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Carbon Pricing, a dip too far

Jim Baird's picture
Owner Thermodynamic Geoengineering

inventor,Method and apparatus for load balancing trapped solar energy Ocean thermal energy conversion counter-current heat transfer system Global warming mitigation method Nuclear Assisted...

  • Member since 2018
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  • Jun 16, 2018

Double dipping is the practice of obtaining income from two different sources, typically in an illicit way.

Many economist favor carbon pricing to reduce emissions from fossil fuel burning, which in turn is leading to global-warming.

It is a charge for the right to emit carbon dioxide (CO2) into the atmosphere.

The economic theory is, when market activity generates negative externalities (like carbon emissions) the undesirable effect can be offset by a tax equal to the social cost of the negative externality.

The problem is, the public is already paying too a high price for fossil fuels.

Putting a price on carbon over and above fossil fuel subsidies, the environmental cost of emissions and the cost of the fuel itself, is tantamount to triple dipping.

The IMF working paper, How Large Are Global Energy Subsidies? says fossil fuel subsidies in 2015 were $5.3 trillion or 6.5% of the global GDP.

On top of this a UN study in 2013 said the production sector costs an additional $7.3 trillion a year in environmental damage.

And for 2010, global expenditures on energy were over $6.4 trillion. So, adding it all up about 23% of global GDP is being take up by the production of and the consequences of the consumption of energy.

Instead of granting rights to emit CO2 into the atmosphere, it should be proscribed.

As SkepticalScience has pointed out, CO2 meets the legal definition of an "air pollutant", under the US Clean Air Act, which describes the term “air pollutant” as, any air pollution agent or combination of such agents, including any physical, chemical, biological, radioactive (including source material, special nuclear material, and byproduct material) substance or matter which is emitted into or otherwise enters the ambient air.

The US Environmental Protection Agency lists and regulates air pollutants that are a threat to public health and welfare.

The world needs to do the same.

That said, energy is needed, desperately.

As my hero, the late Richard Smalley, 1996 Noble laureate in Chemistry, pointed out in The Terawatt Challenge,  it is the top priority and key to solving the next problems of mankind including, water, food, environment, poverty, terrorism and war, disease, education, democracy and population.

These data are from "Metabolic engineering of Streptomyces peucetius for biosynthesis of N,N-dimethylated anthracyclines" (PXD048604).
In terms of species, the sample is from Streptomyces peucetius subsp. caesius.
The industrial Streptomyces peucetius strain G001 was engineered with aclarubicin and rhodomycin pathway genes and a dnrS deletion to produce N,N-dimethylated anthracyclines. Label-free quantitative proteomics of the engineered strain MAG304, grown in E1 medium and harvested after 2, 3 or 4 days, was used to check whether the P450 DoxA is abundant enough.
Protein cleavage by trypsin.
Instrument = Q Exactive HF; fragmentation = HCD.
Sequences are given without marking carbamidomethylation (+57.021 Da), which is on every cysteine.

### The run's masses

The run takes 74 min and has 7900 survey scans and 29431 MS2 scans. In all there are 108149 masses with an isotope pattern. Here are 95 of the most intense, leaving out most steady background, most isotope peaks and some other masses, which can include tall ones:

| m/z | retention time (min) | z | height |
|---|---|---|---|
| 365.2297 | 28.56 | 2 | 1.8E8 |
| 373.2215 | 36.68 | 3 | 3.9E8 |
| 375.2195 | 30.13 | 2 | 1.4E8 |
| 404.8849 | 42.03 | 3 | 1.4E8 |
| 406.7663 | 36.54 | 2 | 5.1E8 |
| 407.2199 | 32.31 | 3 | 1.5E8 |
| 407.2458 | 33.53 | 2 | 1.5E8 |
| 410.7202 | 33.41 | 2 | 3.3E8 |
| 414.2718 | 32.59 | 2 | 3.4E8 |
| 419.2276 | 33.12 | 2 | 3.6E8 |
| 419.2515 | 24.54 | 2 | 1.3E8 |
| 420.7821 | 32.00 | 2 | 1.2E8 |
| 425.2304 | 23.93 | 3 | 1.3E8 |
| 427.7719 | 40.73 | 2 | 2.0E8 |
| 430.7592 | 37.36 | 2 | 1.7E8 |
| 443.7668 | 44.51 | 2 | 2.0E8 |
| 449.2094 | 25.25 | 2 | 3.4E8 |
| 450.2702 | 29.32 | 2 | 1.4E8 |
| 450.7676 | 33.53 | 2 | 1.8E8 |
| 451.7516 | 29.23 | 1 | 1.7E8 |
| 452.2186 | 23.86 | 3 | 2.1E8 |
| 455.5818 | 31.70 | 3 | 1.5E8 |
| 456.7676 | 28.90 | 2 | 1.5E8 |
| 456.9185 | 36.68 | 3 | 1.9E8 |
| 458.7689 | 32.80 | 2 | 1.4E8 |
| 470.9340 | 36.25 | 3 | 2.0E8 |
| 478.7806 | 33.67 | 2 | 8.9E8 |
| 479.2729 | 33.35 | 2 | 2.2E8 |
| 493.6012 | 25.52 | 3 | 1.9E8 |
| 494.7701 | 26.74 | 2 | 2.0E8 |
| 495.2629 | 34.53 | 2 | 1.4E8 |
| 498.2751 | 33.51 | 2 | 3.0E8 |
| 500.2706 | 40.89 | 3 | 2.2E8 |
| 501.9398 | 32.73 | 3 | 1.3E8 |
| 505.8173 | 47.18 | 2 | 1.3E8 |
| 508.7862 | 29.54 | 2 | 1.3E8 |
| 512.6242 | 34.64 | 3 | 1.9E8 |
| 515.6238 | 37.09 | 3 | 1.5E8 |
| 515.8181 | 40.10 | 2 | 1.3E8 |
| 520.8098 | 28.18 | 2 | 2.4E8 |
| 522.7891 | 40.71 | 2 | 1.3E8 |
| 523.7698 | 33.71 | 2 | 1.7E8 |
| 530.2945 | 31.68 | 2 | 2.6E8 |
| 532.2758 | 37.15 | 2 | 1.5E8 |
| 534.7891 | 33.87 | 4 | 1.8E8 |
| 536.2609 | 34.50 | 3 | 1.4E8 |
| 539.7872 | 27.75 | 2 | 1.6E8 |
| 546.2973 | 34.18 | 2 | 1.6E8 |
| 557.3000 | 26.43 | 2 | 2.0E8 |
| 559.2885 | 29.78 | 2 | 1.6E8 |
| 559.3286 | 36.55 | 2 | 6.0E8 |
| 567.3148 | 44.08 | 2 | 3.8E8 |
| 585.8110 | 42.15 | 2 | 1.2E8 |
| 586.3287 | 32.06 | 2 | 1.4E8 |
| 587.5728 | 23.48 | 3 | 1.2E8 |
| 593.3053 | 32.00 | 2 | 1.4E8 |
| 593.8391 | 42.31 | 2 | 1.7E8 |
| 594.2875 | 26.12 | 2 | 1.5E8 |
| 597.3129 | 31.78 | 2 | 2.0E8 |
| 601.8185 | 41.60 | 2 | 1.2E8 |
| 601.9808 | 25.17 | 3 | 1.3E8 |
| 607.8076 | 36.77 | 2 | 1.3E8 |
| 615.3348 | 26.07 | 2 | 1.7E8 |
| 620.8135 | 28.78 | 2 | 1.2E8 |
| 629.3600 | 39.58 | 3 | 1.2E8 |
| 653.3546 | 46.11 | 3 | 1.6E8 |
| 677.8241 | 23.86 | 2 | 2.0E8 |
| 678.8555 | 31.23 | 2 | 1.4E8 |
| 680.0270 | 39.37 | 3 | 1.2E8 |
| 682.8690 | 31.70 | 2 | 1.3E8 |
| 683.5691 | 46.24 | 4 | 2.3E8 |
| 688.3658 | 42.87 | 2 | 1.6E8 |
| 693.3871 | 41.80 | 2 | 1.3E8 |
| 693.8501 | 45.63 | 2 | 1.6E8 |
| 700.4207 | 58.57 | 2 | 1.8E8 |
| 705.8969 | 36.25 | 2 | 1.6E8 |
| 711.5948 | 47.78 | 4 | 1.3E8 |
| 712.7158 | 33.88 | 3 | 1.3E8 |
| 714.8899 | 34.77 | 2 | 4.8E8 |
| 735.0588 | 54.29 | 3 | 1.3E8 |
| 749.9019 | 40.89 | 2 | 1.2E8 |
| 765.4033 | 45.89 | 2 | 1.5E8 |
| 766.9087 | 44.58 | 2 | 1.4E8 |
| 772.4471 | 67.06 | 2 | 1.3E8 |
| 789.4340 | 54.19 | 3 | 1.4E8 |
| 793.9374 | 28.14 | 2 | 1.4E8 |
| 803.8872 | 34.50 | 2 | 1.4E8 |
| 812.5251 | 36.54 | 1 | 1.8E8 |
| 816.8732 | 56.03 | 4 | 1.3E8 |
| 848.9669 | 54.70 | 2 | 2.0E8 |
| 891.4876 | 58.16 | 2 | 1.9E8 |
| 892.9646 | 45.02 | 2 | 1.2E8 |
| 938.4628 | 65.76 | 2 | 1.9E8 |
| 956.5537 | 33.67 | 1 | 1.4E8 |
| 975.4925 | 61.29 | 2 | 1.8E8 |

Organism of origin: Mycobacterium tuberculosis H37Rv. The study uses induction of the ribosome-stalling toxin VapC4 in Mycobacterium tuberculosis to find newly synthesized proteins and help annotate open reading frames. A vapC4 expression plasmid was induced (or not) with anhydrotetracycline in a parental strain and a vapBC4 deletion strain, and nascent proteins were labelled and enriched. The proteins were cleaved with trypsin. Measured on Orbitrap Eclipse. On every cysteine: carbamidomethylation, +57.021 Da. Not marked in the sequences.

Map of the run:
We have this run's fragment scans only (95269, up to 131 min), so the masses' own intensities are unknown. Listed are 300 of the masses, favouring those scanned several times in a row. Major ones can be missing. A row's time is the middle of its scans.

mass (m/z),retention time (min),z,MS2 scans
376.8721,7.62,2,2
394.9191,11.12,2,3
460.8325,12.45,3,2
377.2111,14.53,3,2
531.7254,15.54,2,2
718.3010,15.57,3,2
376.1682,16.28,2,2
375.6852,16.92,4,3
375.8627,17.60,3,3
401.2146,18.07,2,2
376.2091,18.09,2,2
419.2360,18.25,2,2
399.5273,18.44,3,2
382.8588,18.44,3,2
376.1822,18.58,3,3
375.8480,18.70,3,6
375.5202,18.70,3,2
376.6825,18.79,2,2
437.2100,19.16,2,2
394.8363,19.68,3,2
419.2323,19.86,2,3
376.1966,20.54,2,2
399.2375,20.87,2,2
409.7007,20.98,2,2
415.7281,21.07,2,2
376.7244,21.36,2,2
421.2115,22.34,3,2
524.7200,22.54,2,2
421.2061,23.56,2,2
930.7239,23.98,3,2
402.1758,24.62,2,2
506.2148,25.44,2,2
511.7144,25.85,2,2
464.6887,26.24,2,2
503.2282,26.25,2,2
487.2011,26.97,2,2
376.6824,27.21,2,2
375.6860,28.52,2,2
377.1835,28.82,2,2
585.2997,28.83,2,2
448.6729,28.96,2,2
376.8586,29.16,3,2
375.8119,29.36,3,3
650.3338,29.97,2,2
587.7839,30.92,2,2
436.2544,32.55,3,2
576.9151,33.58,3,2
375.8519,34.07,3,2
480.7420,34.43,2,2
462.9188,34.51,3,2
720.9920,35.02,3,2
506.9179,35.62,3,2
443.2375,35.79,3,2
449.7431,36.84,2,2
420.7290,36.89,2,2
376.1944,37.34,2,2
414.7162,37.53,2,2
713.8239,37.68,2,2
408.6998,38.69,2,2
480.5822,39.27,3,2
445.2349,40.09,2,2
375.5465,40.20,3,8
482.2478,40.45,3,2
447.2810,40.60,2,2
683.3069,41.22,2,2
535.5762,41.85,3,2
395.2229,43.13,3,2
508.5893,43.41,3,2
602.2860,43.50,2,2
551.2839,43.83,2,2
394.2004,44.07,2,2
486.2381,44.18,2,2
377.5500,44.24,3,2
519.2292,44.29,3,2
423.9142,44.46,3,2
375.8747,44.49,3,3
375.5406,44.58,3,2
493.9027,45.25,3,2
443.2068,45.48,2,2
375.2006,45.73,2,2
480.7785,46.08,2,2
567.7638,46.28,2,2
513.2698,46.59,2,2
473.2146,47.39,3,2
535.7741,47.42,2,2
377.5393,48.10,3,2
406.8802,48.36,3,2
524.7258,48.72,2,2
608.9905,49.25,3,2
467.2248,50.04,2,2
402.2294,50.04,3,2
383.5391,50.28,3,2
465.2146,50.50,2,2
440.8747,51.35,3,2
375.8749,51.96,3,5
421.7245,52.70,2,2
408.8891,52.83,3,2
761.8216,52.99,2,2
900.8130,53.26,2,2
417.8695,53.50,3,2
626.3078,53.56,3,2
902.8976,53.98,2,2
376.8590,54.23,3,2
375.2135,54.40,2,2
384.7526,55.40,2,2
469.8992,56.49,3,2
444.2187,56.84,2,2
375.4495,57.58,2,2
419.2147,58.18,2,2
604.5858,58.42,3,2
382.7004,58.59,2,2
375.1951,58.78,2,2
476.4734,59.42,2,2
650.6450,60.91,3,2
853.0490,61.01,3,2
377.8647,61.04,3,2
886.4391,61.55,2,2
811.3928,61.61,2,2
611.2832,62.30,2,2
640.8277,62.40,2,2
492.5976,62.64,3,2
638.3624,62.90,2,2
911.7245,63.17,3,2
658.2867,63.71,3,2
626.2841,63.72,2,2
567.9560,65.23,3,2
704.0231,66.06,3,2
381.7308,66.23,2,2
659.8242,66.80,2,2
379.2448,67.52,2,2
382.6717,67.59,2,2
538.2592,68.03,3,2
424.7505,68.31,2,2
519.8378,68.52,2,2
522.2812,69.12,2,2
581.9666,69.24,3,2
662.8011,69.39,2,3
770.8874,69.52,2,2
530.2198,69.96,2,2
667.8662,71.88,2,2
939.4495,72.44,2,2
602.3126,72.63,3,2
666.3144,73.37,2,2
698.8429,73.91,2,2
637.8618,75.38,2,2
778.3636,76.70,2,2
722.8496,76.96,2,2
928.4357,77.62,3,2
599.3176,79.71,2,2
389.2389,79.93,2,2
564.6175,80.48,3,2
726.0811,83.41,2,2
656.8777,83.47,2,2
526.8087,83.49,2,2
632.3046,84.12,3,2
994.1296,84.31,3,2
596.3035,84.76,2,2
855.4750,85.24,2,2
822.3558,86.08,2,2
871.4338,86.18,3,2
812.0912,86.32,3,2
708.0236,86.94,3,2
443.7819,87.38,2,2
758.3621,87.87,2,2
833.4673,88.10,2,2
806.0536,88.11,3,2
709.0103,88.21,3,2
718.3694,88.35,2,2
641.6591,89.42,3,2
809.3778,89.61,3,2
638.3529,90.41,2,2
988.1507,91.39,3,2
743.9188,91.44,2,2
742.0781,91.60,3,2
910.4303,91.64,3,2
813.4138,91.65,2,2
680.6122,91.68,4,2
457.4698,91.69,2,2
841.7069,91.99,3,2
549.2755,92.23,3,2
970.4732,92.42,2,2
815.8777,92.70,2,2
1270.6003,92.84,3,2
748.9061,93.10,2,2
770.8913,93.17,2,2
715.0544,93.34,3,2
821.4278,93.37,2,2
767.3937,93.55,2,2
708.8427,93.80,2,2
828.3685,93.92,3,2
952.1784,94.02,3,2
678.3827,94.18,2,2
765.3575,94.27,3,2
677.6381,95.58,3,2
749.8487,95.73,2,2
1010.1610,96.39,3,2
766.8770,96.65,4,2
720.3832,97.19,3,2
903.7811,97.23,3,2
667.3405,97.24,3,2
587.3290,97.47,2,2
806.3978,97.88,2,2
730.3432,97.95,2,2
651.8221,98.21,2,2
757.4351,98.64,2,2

The problem is, the production of energy is a highly lucrative enterprise so we have widespread corporate capture of officials, who exist on political donations and in turn write laws that favor energy incumbents.   

The High-level Economic Commission on Carbon Pricing, co-chaired by economists Joseph Stiglitz and Lord Nicholas Stern, concluded that the explicit carbon-price level consistent with achieving the Paris temperature target is at least USD40–80/tCO2 by 2020 and USD50–100/tCO2 by 2030.

As economists shouldn’t the concern of these learned gentlemen actually be, which energy source is the cheapest?

Shouldn’t the first concern of politicians be, how much energy, water, food, sustainable environment, mitigation from poverty, terrorism, war and disease, education, democracy and population control can we get from the public purse?

For the economists I submit the following chart.

The assumptions associated with the chart are shown here.

Two hundred megawatt heat pipe OTEC plants can produce about 25 terawatts of power at an annual cost of $1.7 trillion dollars compared to an all in cost of about $19 trillion for existing sources, which produce only 18 terawatts.

For the politicians, a close to 90% saving on energy allows you to address the other 9 major concerns your citizens have while mitigating sea level rise and ocean acidification to boot.

The bottom line is carbon pricing is a dip into the public’s purse too far, unnecessary and should be illicit.  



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Thank Jim for the Post!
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